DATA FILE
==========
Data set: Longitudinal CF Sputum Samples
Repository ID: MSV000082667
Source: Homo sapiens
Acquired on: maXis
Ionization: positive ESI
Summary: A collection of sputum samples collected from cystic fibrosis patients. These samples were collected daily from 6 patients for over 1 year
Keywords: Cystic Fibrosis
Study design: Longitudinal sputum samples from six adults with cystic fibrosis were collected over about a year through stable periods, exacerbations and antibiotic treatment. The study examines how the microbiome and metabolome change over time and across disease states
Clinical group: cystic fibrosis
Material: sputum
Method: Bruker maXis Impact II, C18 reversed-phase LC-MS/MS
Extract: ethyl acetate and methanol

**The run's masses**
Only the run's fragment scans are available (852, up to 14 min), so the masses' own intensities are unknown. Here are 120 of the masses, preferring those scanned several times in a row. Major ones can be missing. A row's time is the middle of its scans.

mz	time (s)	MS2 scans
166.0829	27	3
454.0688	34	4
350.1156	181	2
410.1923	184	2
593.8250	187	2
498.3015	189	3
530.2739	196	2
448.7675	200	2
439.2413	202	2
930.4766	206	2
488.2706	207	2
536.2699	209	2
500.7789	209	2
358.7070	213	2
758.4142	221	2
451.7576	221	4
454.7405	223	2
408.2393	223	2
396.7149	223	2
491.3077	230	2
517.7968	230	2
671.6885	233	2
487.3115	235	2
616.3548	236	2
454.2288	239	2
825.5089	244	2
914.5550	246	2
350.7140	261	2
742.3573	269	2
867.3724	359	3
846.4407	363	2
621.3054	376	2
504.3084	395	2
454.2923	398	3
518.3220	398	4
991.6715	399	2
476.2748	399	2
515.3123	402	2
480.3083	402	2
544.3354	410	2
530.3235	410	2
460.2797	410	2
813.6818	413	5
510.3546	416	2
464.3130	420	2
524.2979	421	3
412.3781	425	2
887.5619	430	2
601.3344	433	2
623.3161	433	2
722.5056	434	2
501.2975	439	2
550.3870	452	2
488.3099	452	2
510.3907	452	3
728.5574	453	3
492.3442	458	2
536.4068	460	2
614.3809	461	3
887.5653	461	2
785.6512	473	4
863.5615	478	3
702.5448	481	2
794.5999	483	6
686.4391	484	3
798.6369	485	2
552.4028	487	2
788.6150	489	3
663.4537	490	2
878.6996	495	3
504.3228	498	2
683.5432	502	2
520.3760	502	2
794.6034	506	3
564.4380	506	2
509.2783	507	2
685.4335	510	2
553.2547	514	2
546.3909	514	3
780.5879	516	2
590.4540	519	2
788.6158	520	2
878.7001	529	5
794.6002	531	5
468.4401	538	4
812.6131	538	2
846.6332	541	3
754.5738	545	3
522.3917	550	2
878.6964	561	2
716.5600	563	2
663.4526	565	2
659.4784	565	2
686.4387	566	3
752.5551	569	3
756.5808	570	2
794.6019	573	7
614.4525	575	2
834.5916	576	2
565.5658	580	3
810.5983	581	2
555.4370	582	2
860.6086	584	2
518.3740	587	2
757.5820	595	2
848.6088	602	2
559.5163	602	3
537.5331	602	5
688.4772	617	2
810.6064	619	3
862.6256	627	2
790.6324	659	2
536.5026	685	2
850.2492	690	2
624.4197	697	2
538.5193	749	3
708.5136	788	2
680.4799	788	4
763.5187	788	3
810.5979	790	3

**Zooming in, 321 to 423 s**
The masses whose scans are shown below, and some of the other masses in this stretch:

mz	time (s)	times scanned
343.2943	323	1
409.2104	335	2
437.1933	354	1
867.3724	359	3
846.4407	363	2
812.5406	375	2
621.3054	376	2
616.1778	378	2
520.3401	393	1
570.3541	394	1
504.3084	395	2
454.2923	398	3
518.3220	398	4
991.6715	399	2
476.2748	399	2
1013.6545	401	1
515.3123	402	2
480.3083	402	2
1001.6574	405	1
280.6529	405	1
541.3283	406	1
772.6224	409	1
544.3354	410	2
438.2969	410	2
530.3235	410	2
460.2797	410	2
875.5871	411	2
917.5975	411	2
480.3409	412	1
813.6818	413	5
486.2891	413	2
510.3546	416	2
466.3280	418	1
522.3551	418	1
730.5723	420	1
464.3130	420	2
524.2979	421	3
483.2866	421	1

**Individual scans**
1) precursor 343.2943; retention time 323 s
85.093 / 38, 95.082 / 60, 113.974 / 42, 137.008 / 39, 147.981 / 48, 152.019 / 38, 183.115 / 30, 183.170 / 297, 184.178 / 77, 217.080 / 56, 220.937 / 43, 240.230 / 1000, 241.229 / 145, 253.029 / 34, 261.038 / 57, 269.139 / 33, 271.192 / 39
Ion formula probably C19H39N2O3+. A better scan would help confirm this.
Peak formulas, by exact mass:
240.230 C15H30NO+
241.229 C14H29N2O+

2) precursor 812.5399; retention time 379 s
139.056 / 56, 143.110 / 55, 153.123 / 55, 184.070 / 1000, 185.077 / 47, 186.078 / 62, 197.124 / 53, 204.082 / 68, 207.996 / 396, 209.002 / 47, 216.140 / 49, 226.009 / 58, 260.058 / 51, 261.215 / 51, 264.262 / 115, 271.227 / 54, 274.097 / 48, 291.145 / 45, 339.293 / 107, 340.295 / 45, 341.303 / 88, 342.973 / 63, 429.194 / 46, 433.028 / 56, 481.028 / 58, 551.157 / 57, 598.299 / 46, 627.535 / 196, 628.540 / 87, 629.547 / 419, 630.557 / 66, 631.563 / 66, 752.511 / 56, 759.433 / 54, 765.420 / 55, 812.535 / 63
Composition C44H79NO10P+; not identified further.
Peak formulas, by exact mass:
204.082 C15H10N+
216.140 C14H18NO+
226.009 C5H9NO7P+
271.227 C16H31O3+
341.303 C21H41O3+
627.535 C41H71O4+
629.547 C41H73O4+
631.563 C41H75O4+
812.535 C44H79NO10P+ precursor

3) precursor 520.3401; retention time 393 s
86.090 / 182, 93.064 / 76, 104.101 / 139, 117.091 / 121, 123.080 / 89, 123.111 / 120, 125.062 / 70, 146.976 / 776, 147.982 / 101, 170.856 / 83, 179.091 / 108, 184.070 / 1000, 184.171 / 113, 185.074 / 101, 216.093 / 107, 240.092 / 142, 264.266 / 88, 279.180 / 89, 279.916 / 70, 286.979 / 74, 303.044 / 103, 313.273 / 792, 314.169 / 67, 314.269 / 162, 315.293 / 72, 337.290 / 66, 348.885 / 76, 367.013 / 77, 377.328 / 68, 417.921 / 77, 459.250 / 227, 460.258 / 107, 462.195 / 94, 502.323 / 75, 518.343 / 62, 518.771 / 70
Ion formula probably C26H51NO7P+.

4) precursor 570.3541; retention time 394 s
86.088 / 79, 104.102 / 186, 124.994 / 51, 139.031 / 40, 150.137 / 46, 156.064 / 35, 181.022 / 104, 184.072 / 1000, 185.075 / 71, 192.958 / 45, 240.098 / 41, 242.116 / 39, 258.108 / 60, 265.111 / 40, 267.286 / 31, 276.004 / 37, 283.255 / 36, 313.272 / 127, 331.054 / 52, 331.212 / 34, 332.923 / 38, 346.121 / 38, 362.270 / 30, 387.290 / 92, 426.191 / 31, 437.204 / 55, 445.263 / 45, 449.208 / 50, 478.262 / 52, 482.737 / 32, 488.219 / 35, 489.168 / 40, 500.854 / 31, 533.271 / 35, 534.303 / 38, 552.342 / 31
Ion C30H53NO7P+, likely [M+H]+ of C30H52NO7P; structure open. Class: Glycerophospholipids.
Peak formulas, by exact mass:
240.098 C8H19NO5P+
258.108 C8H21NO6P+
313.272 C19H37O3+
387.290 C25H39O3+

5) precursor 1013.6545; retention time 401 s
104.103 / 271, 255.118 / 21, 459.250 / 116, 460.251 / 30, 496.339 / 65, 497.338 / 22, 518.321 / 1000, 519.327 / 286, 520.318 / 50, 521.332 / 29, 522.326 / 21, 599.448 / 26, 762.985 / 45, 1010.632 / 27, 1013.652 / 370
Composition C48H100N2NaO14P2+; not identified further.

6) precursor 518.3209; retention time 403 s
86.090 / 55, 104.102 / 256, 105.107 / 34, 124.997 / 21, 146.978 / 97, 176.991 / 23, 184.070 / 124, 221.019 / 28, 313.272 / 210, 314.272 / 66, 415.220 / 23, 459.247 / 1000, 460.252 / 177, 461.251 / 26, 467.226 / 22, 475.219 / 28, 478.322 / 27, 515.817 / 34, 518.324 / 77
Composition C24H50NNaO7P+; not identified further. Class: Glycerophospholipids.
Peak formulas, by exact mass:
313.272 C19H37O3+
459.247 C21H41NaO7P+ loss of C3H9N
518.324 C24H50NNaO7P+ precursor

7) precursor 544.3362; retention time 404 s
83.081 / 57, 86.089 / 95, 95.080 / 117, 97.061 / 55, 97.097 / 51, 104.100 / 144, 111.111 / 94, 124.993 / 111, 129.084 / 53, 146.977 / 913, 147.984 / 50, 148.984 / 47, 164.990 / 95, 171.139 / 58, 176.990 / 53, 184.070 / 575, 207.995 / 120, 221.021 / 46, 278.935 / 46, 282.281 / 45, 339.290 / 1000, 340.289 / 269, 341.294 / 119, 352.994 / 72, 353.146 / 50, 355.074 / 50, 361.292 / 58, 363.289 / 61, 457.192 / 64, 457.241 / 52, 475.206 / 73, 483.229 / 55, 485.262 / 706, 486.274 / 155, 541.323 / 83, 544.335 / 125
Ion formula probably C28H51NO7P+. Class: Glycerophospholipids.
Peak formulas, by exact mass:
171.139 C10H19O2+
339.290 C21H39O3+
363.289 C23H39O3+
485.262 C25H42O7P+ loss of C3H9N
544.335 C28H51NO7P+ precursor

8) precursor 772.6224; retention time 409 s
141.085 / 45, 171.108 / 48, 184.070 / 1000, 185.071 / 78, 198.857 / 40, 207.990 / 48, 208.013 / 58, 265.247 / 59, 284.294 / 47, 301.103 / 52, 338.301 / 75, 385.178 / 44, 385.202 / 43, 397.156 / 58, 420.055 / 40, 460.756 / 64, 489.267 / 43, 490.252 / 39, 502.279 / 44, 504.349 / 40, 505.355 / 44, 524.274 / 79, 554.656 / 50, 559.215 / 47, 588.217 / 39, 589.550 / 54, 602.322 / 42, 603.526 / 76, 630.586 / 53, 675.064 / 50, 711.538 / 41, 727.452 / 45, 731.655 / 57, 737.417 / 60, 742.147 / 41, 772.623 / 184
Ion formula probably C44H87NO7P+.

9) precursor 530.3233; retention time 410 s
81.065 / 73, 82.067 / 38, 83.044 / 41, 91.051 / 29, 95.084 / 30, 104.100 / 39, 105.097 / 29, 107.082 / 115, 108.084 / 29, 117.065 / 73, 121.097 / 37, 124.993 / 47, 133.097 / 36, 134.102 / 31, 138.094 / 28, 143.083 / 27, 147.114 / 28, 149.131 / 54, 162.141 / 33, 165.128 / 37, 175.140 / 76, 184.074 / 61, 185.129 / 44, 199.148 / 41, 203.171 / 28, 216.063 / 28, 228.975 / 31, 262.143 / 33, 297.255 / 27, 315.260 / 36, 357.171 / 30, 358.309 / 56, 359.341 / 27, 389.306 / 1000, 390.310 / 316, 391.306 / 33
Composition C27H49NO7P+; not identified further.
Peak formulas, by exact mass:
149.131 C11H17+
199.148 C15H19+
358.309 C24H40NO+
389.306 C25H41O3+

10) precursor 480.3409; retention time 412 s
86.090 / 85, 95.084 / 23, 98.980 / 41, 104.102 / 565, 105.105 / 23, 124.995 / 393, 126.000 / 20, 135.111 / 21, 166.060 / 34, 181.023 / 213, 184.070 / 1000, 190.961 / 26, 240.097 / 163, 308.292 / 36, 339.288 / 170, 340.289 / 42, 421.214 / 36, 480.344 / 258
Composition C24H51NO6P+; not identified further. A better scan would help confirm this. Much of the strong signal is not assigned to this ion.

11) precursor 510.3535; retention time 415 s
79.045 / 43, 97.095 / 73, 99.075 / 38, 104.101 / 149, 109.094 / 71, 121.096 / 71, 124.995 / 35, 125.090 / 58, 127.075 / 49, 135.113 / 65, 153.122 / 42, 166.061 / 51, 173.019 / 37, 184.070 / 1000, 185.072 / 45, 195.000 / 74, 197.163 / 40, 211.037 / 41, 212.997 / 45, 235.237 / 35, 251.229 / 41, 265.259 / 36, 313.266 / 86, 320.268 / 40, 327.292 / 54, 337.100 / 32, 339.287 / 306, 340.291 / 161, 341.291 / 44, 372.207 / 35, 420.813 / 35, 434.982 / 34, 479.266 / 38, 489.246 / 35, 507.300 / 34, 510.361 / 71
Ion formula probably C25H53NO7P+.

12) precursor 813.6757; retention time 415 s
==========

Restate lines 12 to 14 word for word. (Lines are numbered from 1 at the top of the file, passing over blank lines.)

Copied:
Extract: ethyl acetate and methanol

**The run's masses**
Only the run's fragment scans are available (852, up to 14 min), so the masses' own intensities are unknown. Here are 120 of the masses, preferring those scanned several times in a row. Major ones can be missing. A row's time is the middle of its scans.